PART TWO (A) – INTRODUCING TECHNOLOGY TO YOUR KIDS
How early can you introduce your kids to technology? The American Association of Pediatrics has said that a child should not be on a tablet or phone before the age of two years. After that age, it’s important to think clearly about your reasons for having your kids involved with screens. A small amount of TV, for example, could be better than a tablet, as we talked about last week. Children need to play. It’s their work. If we take that away from them, it has negative effects on their development. Be sure to set a timer when you allow your child to watch TV or use a tablet. They need to have active play as well as your attention.
Speaking of your attention, in order for you to parent your kids successfully around the use of screens, your relationship with your child is extremely important. Developing your child’s trust in you is paramount. Children need firm limits that they can depend on. Don’t be afraid of taking charge because you’re afraid of displeasing them. They need you to guide them and to be a good role model.
How do you know you’re a good role model? Because kids are so aware of what you’re doing, you should use your phone in the way you’d like them to use theirs: with a sense of balance in your life. Do you have personal contact with friends and family outside of social media? Do you meet friends for coffee, read a book or take walks in the park without your phone?
The following are questions you need to consider before introducing a phone to your child:
1. How much time are you spending on your own phone?
2. Do you have your phone in your hand at all times? Or on the table at dinner or when feeding the kids or breast feeding?
3. Do you answer your phone when you’re with your kids? Interrupting your talking with them? Playing with them?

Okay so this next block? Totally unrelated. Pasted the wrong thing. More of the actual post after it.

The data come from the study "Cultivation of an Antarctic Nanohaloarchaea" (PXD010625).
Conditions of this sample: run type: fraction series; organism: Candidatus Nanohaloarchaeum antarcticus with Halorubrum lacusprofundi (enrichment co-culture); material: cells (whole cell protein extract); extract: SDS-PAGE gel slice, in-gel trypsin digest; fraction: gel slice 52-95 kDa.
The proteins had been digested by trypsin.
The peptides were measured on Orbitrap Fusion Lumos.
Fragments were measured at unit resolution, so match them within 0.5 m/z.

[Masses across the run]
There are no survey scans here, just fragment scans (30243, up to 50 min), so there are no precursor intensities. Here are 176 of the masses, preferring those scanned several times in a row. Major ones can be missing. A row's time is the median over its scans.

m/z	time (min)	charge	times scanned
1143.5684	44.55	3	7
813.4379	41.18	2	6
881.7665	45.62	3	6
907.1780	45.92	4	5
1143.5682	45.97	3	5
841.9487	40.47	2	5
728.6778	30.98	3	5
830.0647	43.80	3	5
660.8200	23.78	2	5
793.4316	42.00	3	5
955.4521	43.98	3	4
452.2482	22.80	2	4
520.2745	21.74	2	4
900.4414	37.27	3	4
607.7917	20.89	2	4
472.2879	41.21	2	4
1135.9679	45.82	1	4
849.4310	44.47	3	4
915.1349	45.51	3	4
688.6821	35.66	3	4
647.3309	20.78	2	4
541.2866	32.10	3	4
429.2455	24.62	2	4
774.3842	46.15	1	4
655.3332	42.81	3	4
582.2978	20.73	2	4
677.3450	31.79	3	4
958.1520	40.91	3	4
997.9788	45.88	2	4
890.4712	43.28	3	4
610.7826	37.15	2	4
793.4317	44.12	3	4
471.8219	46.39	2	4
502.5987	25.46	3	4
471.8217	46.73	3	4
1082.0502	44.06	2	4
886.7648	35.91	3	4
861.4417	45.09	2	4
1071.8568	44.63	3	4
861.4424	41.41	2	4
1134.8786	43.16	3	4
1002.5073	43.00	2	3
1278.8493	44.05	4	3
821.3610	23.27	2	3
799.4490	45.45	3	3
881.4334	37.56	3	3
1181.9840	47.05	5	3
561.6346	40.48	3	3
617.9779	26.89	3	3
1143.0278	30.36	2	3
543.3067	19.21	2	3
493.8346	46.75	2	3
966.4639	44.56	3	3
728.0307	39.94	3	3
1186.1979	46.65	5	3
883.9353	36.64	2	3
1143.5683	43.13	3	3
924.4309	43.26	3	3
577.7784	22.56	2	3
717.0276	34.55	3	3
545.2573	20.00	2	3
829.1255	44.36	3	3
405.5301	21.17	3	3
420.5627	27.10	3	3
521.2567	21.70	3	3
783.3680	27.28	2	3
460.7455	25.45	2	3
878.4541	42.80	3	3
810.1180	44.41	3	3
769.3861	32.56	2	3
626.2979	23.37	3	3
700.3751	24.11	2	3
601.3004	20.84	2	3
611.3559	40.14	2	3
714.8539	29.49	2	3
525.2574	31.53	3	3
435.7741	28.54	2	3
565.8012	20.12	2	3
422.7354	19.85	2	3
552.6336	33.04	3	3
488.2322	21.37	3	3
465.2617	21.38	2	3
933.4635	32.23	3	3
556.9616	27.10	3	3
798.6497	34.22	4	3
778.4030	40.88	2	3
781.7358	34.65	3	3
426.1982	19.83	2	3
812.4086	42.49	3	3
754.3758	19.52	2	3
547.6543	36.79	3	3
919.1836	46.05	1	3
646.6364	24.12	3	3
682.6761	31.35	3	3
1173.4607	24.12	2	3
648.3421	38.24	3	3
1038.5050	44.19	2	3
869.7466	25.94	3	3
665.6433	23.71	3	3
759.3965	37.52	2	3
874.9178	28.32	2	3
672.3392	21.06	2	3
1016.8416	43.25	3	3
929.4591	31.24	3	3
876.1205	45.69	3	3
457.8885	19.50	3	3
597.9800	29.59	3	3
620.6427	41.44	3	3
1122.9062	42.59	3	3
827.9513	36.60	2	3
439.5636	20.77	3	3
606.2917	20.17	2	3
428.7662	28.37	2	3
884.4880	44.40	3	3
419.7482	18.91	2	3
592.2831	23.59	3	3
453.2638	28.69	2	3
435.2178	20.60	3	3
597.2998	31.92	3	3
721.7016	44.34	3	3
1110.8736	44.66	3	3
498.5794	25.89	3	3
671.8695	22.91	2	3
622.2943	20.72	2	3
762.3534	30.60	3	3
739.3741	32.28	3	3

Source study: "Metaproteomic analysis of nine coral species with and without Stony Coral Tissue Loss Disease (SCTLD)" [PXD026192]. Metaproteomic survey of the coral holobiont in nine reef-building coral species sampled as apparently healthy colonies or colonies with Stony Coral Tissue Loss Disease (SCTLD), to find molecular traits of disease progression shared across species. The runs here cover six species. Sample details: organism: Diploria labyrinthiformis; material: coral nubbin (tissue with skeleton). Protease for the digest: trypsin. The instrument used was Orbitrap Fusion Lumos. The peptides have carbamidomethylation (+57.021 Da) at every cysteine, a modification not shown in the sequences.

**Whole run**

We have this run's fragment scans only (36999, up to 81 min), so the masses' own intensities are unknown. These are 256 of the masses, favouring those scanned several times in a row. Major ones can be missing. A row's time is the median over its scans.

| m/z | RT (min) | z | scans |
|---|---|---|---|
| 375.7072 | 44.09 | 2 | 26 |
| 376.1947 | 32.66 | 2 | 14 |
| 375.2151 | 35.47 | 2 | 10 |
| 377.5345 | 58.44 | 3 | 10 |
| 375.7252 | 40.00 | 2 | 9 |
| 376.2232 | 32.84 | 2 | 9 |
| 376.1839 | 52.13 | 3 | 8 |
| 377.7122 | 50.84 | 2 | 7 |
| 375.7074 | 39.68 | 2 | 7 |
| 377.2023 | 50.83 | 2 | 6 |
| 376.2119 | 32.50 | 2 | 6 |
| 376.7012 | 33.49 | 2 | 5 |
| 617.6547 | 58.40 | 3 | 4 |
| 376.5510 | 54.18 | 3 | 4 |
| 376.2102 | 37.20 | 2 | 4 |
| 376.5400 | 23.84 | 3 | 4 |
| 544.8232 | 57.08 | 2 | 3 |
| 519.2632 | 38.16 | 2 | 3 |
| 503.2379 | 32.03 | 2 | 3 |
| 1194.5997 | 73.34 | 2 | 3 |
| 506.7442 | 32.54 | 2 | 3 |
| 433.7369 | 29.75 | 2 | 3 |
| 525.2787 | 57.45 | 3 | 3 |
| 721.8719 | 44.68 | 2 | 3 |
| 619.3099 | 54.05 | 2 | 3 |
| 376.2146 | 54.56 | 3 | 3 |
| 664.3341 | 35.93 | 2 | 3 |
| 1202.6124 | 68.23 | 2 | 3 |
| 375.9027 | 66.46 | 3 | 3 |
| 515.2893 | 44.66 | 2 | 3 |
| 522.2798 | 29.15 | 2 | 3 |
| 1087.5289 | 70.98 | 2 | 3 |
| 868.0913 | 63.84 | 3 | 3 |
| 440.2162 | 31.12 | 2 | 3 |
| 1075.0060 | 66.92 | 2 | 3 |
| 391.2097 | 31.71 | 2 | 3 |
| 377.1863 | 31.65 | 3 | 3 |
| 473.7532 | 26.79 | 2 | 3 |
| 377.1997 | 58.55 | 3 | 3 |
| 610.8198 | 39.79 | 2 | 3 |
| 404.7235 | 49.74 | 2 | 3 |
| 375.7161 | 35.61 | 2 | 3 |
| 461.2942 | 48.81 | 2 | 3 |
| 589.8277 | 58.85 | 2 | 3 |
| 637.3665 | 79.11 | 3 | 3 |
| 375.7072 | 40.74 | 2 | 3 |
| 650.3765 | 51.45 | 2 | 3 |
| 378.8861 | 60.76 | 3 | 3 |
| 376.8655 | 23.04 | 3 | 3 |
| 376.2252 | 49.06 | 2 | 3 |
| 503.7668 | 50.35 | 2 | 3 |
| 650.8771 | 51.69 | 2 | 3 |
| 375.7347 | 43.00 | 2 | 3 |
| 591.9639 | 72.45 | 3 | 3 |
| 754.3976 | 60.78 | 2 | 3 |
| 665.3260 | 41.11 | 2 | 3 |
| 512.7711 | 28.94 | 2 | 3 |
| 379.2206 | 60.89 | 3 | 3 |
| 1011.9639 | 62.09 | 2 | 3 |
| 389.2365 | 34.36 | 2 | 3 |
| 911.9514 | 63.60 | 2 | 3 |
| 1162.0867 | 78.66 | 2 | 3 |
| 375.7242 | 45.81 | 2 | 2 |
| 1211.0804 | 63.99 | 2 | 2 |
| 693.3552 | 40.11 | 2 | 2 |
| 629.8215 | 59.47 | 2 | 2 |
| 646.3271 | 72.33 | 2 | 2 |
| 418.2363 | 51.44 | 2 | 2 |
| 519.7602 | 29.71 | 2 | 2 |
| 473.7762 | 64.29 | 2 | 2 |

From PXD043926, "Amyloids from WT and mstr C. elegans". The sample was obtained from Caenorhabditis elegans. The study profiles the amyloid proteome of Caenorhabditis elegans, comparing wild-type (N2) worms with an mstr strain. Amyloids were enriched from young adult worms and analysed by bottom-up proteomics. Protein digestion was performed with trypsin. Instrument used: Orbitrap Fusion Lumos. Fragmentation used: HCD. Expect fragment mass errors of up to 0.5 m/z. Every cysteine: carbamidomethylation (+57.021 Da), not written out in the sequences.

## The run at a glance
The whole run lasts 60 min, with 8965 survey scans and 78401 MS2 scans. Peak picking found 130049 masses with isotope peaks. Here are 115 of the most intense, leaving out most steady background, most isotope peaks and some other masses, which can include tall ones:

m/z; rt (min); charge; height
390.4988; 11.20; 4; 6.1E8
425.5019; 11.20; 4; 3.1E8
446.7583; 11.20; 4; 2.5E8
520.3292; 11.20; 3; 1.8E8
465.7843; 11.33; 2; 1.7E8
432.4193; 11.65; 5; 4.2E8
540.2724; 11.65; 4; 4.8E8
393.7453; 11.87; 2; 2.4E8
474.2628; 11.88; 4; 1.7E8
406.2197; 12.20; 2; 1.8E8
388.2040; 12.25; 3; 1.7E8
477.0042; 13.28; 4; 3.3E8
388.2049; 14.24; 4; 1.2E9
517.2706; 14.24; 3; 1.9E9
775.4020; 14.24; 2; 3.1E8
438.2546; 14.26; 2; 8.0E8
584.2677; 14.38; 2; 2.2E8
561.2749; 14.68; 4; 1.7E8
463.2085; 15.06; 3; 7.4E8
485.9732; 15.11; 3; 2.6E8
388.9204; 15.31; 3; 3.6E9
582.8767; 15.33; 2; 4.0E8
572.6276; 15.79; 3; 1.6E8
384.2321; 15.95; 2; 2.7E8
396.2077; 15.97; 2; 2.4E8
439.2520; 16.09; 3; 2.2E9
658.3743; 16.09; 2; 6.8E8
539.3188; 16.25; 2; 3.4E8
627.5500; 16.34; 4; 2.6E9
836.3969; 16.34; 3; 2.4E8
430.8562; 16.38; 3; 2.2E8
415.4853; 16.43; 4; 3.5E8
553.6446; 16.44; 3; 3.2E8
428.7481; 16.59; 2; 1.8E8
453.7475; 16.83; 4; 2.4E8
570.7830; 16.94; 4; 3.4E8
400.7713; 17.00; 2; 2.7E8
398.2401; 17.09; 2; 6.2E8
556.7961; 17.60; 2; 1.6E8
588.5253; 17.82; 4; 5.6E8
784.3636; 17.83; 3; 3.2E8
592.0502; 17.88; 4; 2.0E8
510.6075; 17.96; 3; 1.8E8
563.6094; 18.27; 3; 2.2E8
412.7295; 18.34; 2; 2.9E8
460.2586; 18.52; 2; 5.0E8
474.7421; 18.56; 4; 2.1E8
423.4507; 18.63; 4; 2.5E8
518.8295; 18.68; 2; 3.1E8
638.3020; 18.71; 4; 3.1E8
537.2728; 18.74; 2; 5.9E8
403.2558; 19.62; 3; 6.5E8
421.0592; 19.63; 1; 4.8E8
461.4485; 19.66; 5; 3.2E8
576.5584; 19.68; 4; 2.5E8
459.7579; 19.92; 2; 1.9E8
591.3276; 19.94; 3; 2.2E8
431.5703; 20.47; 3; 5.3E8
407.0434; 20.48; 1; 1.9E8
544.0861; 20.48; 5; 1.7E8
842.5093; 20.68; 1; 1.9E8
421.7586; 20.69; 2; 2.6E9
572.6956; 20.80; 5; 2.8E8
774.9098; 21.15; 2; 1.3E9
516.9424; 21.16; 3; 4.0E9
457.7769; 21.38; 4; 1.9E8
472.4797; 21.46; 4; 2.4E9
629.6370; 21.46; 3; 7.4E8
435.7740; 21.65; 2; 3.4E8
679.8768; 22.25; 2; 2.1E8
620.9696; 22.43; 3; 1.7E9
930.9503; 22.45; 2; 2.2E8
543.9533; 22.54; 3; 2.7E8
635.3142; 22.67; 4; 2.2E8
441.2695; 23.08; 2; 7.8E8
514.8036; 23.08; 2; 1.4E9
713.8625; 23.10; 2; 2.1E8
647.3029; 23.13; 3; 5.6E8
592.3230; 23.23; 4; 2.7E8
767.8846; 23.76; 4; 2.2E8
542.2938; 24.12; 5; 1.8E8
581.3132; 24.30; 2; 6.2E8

4. Do you have regular play times with your kids or, if they’re older, times when you sit and talk with them, play games, read stories or go out for walks or activities outdoors
5. Do you take time just to “be”, without your phone, computer or tablet?
If you find you could make changes in your own phone or tablet use, start to do so before bringing technology into the lives of your kids. They need you to be a positive role model.
Your relationship with your kids is crucial, and, if they are going to listen to you, you’ll need to have a base of mutual trust and respect in order for them to approach you with problems such as being bullied online, for example. You want your kids to come to you for guidance, so make sure they know you’re available to them.
Here’s a short review of relationship basics:
1. Listen to what your kids are saying to you. Give your full attention.
2. Look at them when they speak to you.
3. Refrain from being judgmental or argumentative. Respect their opinions.
4. Let them know that you’re there for them and that they can bring their concerns to you.
5. Hug them often and tell them that you love them.
When your child is happy and seems well-adjusted, when she is asking for a phone, and when you are modeling a balanced use of your own phone, keeping it turned off for meals, play time with the kids and conversations with family members, you may be ready to take the next step. My next post will give suggestions on how to take that step.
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